Challenges Still Ahead for W.Va.

Presentation of the 2013 West Virginia Economic Outlook last week in Charleston included several points worthy of serious discussion. But one thing was clear: Despite taking punch after punch in 2012, the state continues to make important strides toward recovering from the national economic recession.

In fact, the outlook found that by January of this year, West Virginia had come back to within 400 jobs of its pre-recession employment level. Mining employment may have plummeted, with the value of the state’s mining output expected to fall through 2017, but other sectors are picking up some of the slack.

Construction, health care, retail, and leisure and hospitality are all expected to make significant contributions to the state’s economy in the coming year.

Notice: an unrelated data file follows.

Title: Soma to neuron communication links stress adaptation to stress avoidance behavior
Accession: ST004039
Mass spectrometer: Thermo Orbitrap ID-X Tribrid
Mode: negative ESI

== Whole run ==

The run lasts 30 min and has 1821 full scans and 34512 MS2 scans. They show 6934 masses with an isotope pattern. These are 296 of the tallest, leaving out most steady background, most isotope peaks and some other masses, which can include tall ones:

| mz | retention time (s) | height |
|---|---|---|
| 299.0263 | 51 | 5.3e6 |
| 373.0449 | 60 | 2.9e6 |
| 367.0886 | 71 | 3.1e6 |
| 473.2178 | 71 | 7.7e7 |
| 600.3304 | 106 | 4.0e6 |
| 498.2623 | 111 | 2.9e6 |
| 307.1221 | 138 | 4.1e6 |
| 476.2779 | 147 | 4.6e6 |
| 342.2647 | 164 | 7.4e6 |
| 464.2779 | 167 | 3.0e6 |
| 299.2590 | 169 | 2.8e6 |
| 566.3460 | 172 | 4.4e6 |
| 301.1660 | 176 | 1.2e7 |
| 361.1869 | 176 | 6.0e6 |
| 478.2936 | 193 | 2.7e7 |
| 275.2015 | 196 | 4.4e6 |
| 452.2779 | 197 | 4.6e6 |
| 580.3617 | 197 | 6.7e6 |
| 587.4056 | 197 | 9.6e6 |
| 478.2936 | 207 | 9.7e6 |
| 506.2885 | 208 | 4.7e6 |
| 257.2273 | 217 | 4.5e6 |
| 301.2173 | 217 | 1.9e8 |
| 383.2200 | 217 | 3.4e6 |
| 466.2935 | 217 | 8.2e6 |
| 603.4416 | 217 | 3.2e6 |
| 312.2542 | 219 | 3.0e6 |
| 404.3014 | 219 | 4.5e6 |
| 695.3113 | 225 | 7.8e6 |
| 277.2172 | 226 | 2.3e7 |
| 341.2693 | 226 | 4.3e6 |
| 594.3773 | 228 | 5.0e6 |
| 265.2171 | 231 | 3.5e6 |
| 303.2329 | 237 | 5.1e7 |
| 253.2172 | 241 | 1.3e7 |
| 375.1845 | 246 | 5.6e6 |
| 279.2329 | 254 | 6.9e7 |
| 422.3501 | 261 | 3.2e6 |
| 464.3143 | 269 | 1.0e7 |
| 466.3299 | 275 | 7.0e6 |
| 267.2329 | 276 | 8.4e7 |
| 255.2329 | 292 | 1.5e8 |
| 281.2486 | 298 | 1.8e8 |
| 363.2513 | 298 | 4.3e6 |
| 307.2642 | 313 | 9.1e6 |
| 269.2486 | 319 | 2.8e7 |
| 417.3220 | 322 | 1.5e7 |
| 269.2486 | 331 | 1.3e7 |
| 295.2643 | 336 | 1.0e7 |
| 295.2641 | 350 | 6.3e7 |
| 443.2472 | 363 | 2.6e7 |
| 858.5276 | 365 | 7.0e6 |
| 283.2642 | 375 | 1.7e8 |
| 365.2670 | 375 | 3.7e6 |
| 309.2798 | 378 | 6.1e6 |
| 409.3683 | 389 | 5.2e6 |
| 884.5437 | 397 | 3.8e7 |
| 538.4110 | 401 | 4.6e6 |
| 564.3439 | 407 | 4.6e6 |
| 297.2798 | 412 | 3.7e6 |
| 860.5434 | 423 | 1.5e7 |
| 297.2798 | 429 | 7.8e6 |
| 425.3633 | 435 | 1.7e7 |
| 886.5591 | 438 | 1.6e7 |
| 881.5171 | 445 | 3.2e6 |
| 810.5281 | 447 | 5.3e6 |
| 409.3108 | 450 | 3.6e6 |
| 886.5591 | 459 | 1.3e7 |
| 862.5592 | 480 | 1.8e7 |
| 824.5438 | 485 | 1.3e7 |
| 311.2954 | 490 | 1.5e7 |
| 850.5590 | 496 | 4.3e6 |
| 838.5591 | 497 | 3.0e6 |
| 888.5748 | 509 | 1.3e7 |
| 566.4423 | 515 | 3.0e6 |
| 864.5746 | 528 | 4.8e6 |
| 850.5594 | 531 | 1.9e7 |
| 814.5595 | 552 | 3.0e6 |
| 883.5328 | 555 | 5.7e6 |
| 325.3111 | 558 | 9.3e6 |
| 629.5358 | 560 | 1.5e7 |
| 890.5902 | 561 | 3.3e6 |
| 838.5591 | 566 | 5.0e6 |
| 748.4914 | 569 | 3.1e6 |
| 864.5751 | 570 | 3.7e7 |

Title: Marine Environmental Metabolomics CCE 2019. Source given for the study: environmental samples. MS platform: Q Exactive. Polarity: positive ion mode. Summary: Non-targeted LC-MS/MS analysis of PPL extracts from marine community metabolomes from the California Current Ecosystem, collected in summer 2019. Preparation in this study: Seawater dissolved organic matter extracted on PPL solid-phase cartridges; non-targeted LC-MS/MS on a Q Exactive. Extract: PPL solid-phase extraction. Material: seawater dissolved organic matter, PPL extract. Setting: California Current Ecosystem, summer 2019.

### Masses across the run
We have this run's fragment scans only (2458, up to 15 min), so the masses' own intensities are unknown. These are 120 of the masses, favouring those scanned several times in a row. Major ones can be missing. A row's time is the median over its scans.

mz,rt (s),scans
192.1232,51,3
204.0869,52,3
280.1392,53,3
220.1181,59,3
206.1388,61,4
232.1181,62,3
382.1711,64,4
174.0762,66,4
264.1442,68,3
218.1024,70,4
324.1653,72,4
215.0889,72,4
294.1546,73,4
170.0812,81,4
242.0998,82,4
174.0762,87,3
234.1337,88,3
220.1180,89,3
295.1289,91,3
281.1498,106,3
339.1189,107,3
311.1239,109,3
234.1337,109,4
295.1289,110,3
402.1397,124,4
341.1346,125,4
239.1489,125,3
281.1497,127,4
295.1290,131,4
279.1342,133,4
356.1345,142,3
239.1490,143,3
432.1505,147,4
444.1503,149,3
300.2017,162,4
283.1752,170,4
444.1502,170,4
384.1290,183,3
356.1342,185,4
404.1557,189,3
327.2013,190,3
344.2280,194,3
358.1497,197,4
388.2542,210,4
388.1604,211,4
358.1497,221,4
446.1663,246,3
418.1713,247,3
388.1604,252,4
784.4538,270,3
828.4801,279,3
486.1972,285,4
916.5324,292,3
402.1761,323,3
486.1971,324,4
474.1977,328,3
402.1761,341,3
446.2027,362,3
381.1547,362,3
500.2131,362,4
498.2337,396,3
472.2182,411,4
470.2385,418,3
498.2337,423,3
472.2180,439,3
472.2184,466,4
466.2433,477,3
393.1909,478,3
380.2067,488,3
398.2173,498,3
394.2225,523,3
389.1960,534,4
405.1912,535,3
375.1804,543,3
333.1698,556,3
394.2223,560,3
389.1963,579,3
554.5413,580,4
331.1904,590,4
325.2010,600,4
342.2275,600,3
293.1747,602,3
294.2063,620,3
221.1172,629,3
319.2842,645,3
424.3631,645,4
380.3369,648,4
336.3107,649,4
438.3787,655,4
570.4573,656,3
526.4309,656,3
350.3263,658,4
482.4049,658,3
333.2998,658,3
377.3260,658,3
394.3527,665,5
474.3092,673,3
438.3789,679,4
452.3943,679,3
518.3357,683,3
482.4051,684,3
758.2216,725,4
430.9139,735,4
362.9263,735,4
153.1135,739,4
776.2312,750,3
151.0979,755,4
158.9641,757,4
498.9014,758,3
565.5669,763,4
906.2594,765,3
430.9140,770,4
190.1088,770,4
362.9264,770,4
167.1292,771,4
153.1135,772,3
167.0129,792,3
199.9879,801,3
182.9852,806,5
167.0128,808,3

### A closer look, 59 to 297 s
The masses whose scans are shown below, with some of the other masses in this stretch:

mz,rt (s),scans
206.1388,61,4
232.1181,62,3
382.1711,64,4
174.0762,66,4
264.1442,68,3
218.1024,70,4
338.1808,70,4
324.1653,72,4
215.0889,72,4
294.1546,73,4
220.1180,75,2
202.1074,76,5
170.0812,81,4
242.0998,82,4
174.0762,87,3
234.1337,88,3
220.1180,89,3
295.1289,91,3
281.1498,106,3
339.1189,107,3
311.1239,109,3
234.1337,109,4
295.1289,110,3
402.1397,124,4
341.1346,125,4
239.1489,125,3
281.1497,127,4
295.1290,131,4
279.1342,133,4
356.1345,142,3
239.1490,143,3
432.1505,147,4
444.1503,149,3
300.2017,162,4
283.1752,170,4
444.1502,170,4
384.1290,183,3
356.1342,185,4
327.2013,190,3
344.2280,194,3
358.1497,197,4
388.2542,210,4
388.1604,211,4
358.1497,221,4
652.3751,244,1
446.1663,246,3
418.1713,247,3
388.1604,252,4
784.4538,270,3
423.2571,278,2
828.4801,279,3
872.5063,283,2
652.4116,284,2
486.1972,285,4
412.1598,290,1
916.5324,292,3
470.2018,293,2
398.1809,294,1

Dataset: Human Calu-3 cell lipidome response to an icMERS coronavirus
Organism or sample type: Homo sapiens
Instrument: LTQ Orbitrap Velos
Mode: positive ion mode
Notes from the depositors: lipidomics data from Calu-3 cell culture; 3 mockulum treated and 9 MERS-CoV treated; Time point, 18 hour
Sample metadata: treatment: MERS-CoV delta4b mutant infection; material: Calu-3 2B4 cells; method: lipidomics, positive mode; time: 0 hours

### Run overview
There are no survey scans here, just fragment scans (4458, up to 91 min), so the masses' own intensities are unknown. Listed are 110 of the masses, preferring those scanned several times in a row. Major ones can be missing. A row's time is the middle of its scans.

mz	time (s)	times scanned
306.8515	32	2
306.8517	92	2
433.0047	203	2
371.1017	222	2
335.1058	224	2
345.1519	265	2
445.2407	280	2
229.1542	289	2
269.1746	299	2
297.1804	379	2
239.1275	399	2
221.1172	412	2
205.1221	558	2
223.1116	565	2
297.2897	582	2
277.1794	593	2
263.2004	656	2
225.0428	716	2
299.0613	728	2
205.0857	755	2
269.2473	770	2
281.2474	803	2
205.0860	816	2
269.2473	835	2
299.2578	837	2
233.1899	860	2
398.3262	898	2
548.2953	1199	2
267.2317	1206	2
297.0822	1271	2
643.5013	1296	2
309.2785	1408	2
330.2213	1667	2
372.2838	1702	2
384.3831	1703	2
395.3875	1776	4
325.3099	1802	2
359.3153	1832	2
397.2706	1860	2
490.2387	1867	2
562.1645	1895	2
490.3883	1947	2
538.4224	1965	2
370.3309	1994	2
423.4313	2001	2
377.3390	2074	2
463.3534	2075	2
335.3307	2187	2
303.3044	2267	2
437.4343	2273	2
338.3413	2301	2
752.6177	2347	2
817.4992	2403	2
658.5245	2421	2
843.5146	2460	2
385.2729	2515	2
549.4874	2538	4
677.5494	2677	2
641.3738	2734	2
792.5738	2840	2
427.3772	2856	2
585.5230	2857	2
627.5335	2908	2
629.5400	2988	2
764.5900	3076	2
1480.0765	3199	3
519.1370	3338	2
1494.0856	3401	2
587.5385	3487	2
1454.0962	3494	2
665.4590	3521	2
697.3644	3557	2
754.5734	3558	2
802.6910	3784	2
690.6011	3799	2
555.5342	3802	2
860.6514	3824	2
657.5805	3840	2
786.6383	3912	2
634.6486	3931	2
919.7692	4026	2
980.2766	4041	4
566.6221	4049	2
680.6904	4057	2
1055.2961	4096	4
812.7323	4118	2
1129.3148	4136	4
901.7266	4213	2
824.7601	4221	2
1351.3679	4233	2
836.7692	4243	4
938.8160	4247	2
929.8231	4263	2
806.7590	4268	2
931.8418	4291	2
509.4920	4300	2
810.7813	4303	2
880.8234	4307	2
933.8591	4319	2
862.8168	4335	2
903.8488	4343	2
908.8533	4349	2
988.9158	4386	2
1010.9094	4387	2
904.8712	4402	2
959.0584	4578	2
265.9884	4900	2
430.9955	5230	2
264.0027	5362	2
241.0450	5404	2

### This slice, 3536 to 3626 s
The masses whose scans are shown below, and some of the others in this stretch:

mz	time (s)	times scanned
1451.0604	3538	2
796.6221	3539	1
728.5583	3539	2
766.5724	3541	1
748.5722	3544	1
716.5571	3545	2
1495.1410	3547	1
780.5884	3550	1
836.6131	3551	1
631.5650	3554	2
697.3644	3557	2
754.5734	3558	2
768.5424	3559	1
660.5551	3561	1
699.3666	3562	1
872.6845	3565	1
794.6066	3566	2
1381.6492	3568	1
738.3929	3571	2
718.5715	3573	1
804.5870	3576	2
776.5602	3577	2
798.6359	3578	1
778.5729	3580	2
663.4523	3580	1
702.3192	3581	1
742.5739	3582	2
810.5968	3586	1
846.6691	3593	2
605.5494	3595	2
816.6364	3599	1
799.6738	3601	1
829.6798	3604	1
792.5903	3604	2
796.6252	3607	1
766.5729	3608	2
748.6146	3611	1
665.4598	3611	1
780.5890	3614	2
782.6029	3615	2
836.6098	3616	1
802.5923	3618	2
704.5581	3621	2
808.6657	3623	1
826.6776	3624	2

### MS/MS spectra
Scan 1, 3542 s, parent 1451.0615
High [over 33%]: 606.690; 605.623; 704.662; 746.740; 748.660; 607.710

Though blows from Mother Nature will end up costing West Virginia approximately $370 million, according to regulatory filings and government estimates, the community spirit of many hard-hit areas helped overcome part of the damage.

Federal Reserve Bank of Richmond President Jeffrey Lacker was among the speakers at the conference. But in offering a more national perspective on the outlook for our economy, he provided some sobering reminders.

“Until a fiscal plan is adopted that is sustainable over the longer run, consumers and businesses will make decisions under a cloud of uncertainty,” he said.

Lacker also said that unless President Barack Obama can come to an agreement with Congress that avoids the “fiscal cliff,” the U.S. economy will shrink for one or two quarters of the coming year.

West Virginia’s business leaders, politicians, labor unions and workers know they have been doing a whole lot right in 2012. In many cases, they have stayed a step ahead of national economic indicators. The coming year will surely bring new challenges, in addition to those familiar to this state for generations, that will require the same mix of common sense and innovation – and, if we are to move forward, overcoming some of the barriers to growth that have hampered our state for decades.